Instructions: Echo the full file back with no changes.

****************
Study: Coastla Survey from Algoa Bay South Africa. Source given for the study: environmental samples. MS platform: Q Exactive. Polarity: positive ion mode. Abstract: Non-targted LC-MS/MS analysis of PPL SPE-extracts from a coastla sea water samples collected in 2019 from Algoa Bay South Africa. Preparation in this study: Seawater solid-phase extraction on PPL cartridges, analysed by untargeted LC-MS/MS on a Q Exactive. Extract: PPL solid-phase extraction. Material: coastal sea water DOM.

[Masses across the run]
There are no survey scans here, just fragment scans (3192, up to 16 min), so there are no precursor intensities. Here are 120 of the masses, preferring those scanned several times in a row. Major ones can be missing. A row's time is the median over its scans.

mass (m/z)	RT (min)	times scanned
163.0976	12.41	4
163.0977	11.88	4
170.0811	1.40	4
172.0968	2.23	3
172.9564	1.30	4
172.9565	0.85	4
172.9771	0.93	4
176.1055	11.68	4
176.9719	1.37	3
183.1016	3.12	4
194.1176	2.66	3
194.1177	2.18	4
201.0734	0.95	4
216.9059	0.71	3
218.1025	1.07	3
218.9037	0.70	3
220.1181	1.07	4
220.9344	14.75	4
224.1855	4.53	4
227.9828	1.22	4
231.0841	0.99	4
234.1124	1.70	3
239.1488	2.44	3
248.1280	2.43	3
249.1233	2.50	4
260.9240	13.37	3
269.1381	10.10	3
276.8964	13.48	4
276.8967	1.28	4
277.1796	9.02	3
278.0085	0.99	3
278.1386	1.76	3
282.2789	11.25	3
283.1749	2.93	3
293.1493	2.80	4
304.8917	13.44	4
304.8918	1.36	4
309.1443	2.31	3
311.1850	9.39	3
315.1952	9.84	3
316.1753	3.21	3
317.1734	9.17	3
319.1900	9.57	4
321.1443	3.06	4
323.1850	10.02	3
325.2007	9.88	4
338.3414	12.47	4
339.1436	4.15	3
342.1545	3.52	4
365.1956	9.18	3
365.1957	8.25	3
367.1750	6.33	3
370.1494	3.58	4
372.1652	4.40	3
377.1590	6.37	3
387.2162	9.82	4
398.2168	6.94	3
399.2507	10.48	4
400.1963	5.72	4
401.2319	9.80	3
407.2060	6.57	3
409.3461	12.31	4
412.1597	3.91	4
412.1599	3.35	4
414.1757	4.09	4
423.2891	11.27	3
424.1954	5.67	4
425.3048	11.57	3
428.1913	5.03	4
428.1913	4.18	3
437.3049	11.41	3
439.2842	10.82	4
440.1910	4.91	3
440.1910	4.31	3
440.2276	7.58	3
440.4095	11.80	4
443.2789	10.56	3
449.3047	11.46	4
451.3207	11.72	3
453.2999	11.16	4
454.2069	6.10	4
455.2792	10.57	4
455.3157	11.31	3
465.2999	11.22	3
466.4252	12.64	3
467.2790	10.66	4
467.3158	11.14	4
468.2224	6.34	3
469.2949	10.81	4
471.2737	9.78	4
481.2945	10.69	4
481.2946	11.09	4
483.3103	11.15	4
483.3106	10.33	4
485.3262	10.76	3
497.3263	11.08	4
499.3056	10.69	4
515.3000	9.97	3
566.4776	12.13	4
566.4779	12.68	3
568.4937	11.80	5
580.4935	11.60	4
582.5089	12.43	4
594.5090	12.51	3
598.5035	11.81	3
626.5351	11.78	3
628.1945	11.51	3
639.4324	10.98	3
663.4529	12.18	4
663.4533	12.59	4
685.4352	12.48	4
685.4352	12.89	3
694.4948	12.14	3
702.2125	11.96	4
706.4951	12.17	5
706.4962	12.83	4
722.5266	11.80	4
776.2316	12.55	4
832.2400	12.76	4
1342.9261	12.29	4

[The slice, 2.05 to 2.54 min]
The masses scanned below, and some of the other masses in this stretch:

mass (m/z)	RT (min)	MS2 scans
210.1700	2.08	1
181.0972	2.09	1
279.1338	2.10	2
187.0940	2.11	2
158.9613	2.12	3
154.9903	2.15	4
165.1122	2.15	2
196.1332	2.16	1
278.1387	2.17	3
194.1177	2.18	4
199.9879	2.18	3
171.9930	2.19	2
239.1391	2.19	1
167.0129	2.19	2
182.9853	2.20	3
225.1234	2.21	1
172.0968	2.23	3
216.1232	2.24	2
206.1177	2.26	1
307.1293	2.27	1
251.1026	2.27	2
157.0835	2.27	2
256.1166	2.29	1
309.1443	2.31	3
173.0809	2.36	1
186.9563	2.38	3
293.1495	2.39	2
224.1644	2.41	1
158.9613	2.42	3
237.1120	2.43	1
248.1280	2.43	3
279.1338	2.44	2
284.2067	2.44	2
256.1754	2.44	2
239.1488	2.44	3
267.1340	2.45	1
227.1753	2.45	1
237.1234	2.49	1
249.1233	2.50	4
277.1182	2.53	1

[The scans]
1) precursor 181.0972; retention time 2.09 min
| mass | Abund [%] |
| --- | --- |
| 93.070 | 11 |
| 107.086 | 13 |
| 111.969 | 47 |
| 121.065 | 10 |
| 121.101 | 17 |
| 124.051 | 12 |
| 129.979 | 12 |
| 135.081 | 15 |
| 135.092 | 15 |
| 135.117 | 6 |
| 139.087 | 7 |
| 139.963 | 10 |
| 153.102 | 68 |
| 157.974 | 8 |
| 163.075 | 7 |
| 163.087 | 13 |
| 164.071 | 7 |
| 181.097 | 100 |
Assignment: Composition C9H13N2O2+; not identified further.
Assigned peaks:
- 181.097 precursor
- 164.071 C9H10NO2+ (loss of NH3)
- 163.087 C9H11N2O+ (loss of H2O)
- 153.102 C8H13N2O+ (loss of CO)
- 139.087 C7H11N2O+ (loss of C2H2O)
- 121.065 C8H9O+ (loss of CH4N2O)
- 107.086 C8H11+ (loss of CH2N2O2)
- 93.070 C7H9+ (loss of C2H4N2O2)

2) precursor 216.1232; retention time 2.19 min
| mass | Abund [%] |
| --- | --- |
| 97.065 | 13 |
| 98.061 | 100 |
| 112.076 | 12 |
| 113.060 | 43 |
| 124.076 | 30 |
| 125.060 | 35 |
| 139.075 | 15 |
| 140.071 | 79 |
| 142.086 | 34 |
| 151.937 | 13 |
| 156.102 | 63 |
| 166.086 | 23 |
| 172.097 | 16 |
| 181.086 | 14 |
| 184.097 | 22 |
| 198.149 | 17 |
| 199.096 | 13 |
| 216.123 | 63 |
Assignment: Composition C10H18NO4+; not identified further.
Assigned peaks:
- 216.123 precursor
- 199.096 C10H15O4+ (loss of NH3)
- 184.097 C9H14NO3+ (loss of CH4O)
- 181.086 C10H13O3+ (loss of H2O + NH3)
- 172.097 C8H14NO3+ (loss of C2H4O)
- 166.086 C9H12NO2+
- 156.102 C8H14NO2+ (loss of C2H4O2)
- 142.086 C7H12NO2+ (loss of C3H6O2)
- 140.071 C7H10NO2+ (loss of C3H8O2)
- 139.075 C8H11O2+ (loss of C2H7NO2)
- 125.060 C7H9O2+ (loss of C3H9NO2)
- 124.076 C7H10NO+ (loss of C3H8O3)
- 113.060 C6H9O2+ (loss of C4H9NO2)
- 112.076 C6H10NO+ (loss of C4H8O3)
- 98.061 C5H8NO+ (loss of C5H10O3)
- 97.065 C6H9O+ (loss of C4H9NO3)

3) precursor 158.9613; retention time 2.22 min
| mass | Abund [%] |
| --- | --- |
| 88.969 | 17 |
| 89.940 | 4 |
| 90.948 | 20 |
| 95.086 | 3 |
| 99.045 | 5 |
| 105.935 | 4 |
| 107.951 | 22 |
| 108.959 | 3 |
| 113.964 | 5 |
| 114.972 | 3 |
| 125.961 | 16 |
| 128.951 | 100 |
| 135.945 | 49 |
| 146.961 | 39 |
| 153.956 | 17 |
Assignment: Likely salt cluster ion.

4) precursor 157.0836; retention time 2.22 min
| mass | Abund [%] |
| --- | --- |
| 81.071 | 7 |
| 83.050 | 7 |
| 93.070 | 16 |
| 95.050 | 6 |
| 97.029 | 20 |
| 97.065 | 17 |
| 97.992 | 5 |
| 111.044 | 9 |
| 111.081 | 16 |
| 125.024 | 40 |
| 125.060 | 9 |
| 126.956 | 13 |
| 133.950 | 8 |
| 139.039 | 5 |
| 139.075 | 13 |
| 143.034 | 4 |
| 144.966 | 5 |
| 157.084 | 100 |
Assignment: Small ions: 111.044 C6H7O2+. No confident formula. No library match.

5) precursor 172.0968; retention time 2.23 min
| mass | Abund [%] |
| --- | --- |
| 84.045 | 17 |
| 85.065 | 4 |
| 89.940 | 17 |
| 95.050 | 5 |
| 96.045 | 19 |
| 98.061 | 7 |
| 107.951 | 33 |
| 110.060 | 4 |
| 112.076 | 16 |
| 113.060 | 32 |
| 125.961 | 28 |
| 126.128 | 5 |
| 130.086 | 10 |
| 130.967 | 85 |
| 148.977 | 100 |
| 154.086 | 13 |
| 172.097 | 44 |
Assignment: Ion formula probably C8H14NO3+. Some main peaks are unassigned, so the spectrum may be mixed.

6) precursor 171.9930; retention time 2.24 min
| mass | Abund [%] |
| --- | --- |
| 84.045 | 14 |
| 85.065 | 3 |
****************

Study: Coastla Survey from Algoa Bay South Africa. Source given for the study: environmental samples. MS platform: Q Exactive. Polarity: positive ion mode. Abstract: Non-targted LC-MS/MS analysis of PPL SPE-extracts from a coastla sea water samples collected in 2019 from Algoa Bay South Africa. Preparation in this study: Seawater solid-phase extraction on PPL cartridges, analysed by untargeted LC-MS/MS on a Q Exactive. Extract: PPL solid-phase extraction. Material: coastal sea water DOM.

[Masses across the run]
There are no survey scans here, just fragment scans (3192, up to 16 min), so there are no precursor intensities. Here are 120 of the masses, preferring those scanned several times in a row. Major ones can be missing. A row's time is the median over its scans.

mass (m/z)	RT (min)	times scanned
163.0976	12.41	4
163.0977	11.88	4
170.0811	1.40	4
172.0968	2.23	3
172.9564	1.30	4
172.9565	0.85	4
172.9771	0.93	4
176.1055	11.68	4
176.9719	1.37	3
183.1016	3.12	4
194.1176	2.66	3
194.1177	2.18	4
201.0734	0.95	4
216.9059	0.71	3
218.1025	1.07	3
218.9037	0.70	3
220.1181	1.07	4
220.9344	14.75	4
224.1855	4.53	4
227.9828	1.22	4
231.0841	0.99	4
234.1124	1.70	3
239.1488	2.44	3
248.1280	2.43	3
249.1233	2.50	4
260.9240	13.37	3
269.1381	10.10	3
276.8964	13.48	4
276.8967	1.28	4
277.1796	9.02	3
278.0085	0.99	3
278.1386	1.76	3
282.2789	11.25	3
283.1749	2.93	3
293.1493	2.80	4
304.8917	13.44	4
304.8918	1.36	4
309.1443	2.31	3
311.1850	9.39	3
315.1952	9.84	3
316.1753	3.21	3
317.1734	9.17	3
319.1900	9.57	4
321.1443	3.06	4
323.1850	10.02	3
325.2007	9.88	4
338.3414	12.47	4
339.1436	4.15	3
342.1545	3.52	4
365.1956	9.18	3
365.1957	8.25	3
367.1750	6.33	3
370.1494	3.58	4
372.1652	4.40	3
377.1590	6.37	3
387.2162	9.82	4
398.2168	6.94	3
399.2507	10.48	4
400.1963	5.72	4
401.2319	9.80	3
407.2060	6.57	3
409.3461	12.31	4
412.1597	3.91	4
412.1599	3.35	4
414.1757	4.09	4
423.2891	11.27	3
424.1954	5.67	4
425.3048	11.57	3
428.1913	5.03	4
428.1913	4.18	3
437.3049	11.41	3
439.2842	10.82	4
440.1910	4.91	3
440.1910	4.31	3
440.2276	7.58	3
440.4095	11.80	4
443.2789	10.56	3
449.3047	11.46	4
451.3207	11.72	3
453.2999	11.16	4
454.2069	6.10	4
455.2792	10.57	4
455.3157	11.31	3
465.2999	11.22	3
466.4252	12.64	3
467.2790	10.66	4
467.3158	11.14	4
468.2224	6.34	3
469.2949	10.81	4
471.2737	9.78	4
481.2945	10.69	4
481.2946	11.09	4
483.3103	11.15	4
483.3106	10.33	4
485.3262	10.76	3
497.3263	11.08	4
499.3056	10.69	4
515.3000	9.97	3
566.4776	12.13	4
566.4779	12.68	3
568.4937	11.80	5
580.4935	11.60	4
582.5089	12.43	4
594.5090	12.51	3
598.5035	11.81	3
626.5351	11.78	3
628.1945	11.51	3
639.4324	10.98	3
663.4529	12.18	4
663.4533	12.59	4
685.4352	12.48	4
685.4352	12.89	3
694.4948	12.14	3
702.2125	11.96	4
706.4951	12.17	5
706.4962	12.83	4
722.5266	11.80	4
776.2316	12.55	4
832.2400	12.76	4
1342.9261	12.29	4

[The slice, 2.05 to 2.54 min]
The masses scanned below, and some of the other masses in this stretch:

mass (m/z)	RT (min)	MS2 scans
210.1700	2.08	1
181.0972	2.09	1
279.1338	2.10	2
187.0940	2.11	2
158.9613	2.12	3
154.9903	2.15	4
165.1122	2.15	2
196.1332	2.16	1
278.1387	2.17	3
194.1177	2.18	4
199.9879	2.18	3
171.9930	2.19	2
239.1391	2.19	1
167.0129	2.19	2
182.9853	2.20	3
225.1234	2.21	1
172.0968	2.23	3
216.1232	2.24	2
206.1177	2.26	1
307.1293	2.27	1
251.1026	2.27	2
157.0835	2.27	2
256.1166	2.29	1
309.1443	2.31	3
173.0809	2.36	1
186.9563	2.38	3
293.1495	2.39	2
224.1644	2.41	1
158.9613	2.42	3
237.1120	2.43	1
248.1280	2.43	3
279.1338	2.44	2
284.2067	2.44	2
256.1754	2.44	2
239.1488	2.44	3
267.1340	2.45	1
227.1753	2.45	1
237.1234	2.49	1
249.1233	2.50	4
277.1182	2.53	1

[The scans]
1) precursor 181.0972; retention time 2.09 min
| mass | Abund [%] |
| --- | --- |
| 93.070 | 11 |
| 107.086 | 13 |
| 111.969 | 47 |
| 121.065 | 10 |
| 121.101 | 17 |
| 124.051 | 12 |
| 129.979 | 12 |
| 135.081 | 15 |
| 135.092 | 15 |
| 135.117 | 6 |
| 139.087 | 7 |
| 139.963 | 10 |
| 153.102 | 68 |
| 157.974 | 8 |
| 163.075 | 7 |
| 163.087 | 13 |
| 164.071 | 7 |
| 181.097 | 100 |
Assignment: Composition C9H13N2O2+; not identified further.
Assigned peaks:
- 181.097 precursor
- 164.071 C9H10NO2+ (loss of NH3)
- 163.087 C9H11N2O+ (loss of H2O)
- 153.102 C8H13N2O+ (loss of CO)
- 139.087 C7H11N2O+ (loss of C2H2O)
- 121.065 C8H9O+ (loss of CH4N2O)
- 107.086 C8H11+ (loss of CH2N2O2)
- 93.070 C7H9+ (loss of C2H4N2O2)

2) precursor 216.1232; retention time 2.19 min
| mass | Abund [%] |
| --- | --- |
| 97.065 | 13 |
| 98.061 | 100 |
| 112.076 | 12 |
| 113.060 | 43 |
| 124.076 | 30 |
| 125.060 | 35 |
| 139.075 | 15 |
| 140.071 | 79 |
| 142.086 | 34 |
| 151.937 | 13 |
| 156.102 | 63 |
| 166.086 | 23 |
| 172.097 | 16 |
| 181.086 | 14 |
| 184.097 | 22 |
| 198.149 | 17 |
| 199.096 | 13 |
| 216.123 | 63 |
Assignment: Composition C10H18NO4+; not identified further.
Assigned peaks:
- 216.123 precursor
- 199.096 C10H15O4+ (loss of NH3)
- 184.097 C9H14NO3+ (loss of CH4O)
- 181.086 C10H13O3+ (loss of H2O + NH3)
- 172.097 C8H14NO3+ (loss of C2H4O)
- 166.086 C9H12NO2+
- 156.102 C8H14NO2+ (loss of C2H4O2)
- 142.086 C7H12NO2+ (loss of C3H6O2)
- 140.071 C7H10NO2+ (loss of C3H8O2)
- 139.075 C8H11O2+ (loss of C2H7NO2)
- 125.060 C7H9O2+ (loss of C3H9NO2)
- 124.076 C7H10NO+ (loss of C3H8O3)
- 113.060 C6H9O2+ (loss of C4H9NO2)
- 112.076 C6H10NO+ (loss of C4H8O3)
- 98.061 C5H8NO+ (loss of C5H10O3)
- 97.065 C6H9O+ (loss of C4H9NO3)

3) precursor 158.9613; retention time 2.22 min
| mass | Abund [%] |
| --- | --- |
| 88.969 | 17 |
| 89.940 | 4 |
| 90.948 | 20 |
| 95.086 | 3 |
| 99.045 | 5 |
| 105.935 | 4 |
| 107.951 | 22 |
| 108.959 | 3 |
| 113.964 | 5 |
| 114.972 | 3 |
| 125.961 | 16 |
| 128.951 | 100 |
| 135.945 | 49 |
| 146.961 | 39 |
| 153.956 | 17 |
Assignment: Likely salt cluster ion.

4) precursor 157.0836; retention time 2.22 min
| mass | Abund [%] |
| --- | --- |
| 81.071 | 7 |
| 83.050 | 7 |
| 93.070 | 16 |
| 95.050 | 6 |
| 97.029 | 20 |
| 97.065 | 17 |
| 97.992 | 5 |
| 111.044 | 9 |
| 111.081 | 16 |
| 125.024 | 40 |
| 125.060 | 9 |
| 126.956 | 13 |
| 133.950 | 8 |
| 139.039 | 5 |
| 139.075 | 13 |
| 143.034 | 4 |
| 144.966 | 5 |
| 157.084 | 100 |
Assignment: Small ions: 111.044 C6H7O2+. No confident formula. No library match.

5) precursor 172.0968; retention time 2.23 min
| mass | Abund [%] |
| --- | --- |
| 84.045 | 17 |
| 85.065 | 4 |
| 89.940 | 17 |
| 95.050 | 5 |
| 96.045 | 19 |
| 98.061 | 7 |
| 107.951 | 33 |
| 110.060 | 4 |
| 112.076 | 16 |
| 113.060 | 32 |
| 125.961 | 28 |
| 126.128 | 5 |
| 130.086 | 10 |
| 130.967 | 85 |
| 148.977 | 100 |
| 154.086 | 13 |
| 172.097 | 44 |
Assignment: Ion formula probably C8H14NO3+. Some main peaks are unassigned, so the spectrum may be mixed.

6) precursor 171.9930; retention time 2.24 min
| mass | Abund [%] |
| --- | --- |
| 84.045 | 14 |
| 85.065 | 3 |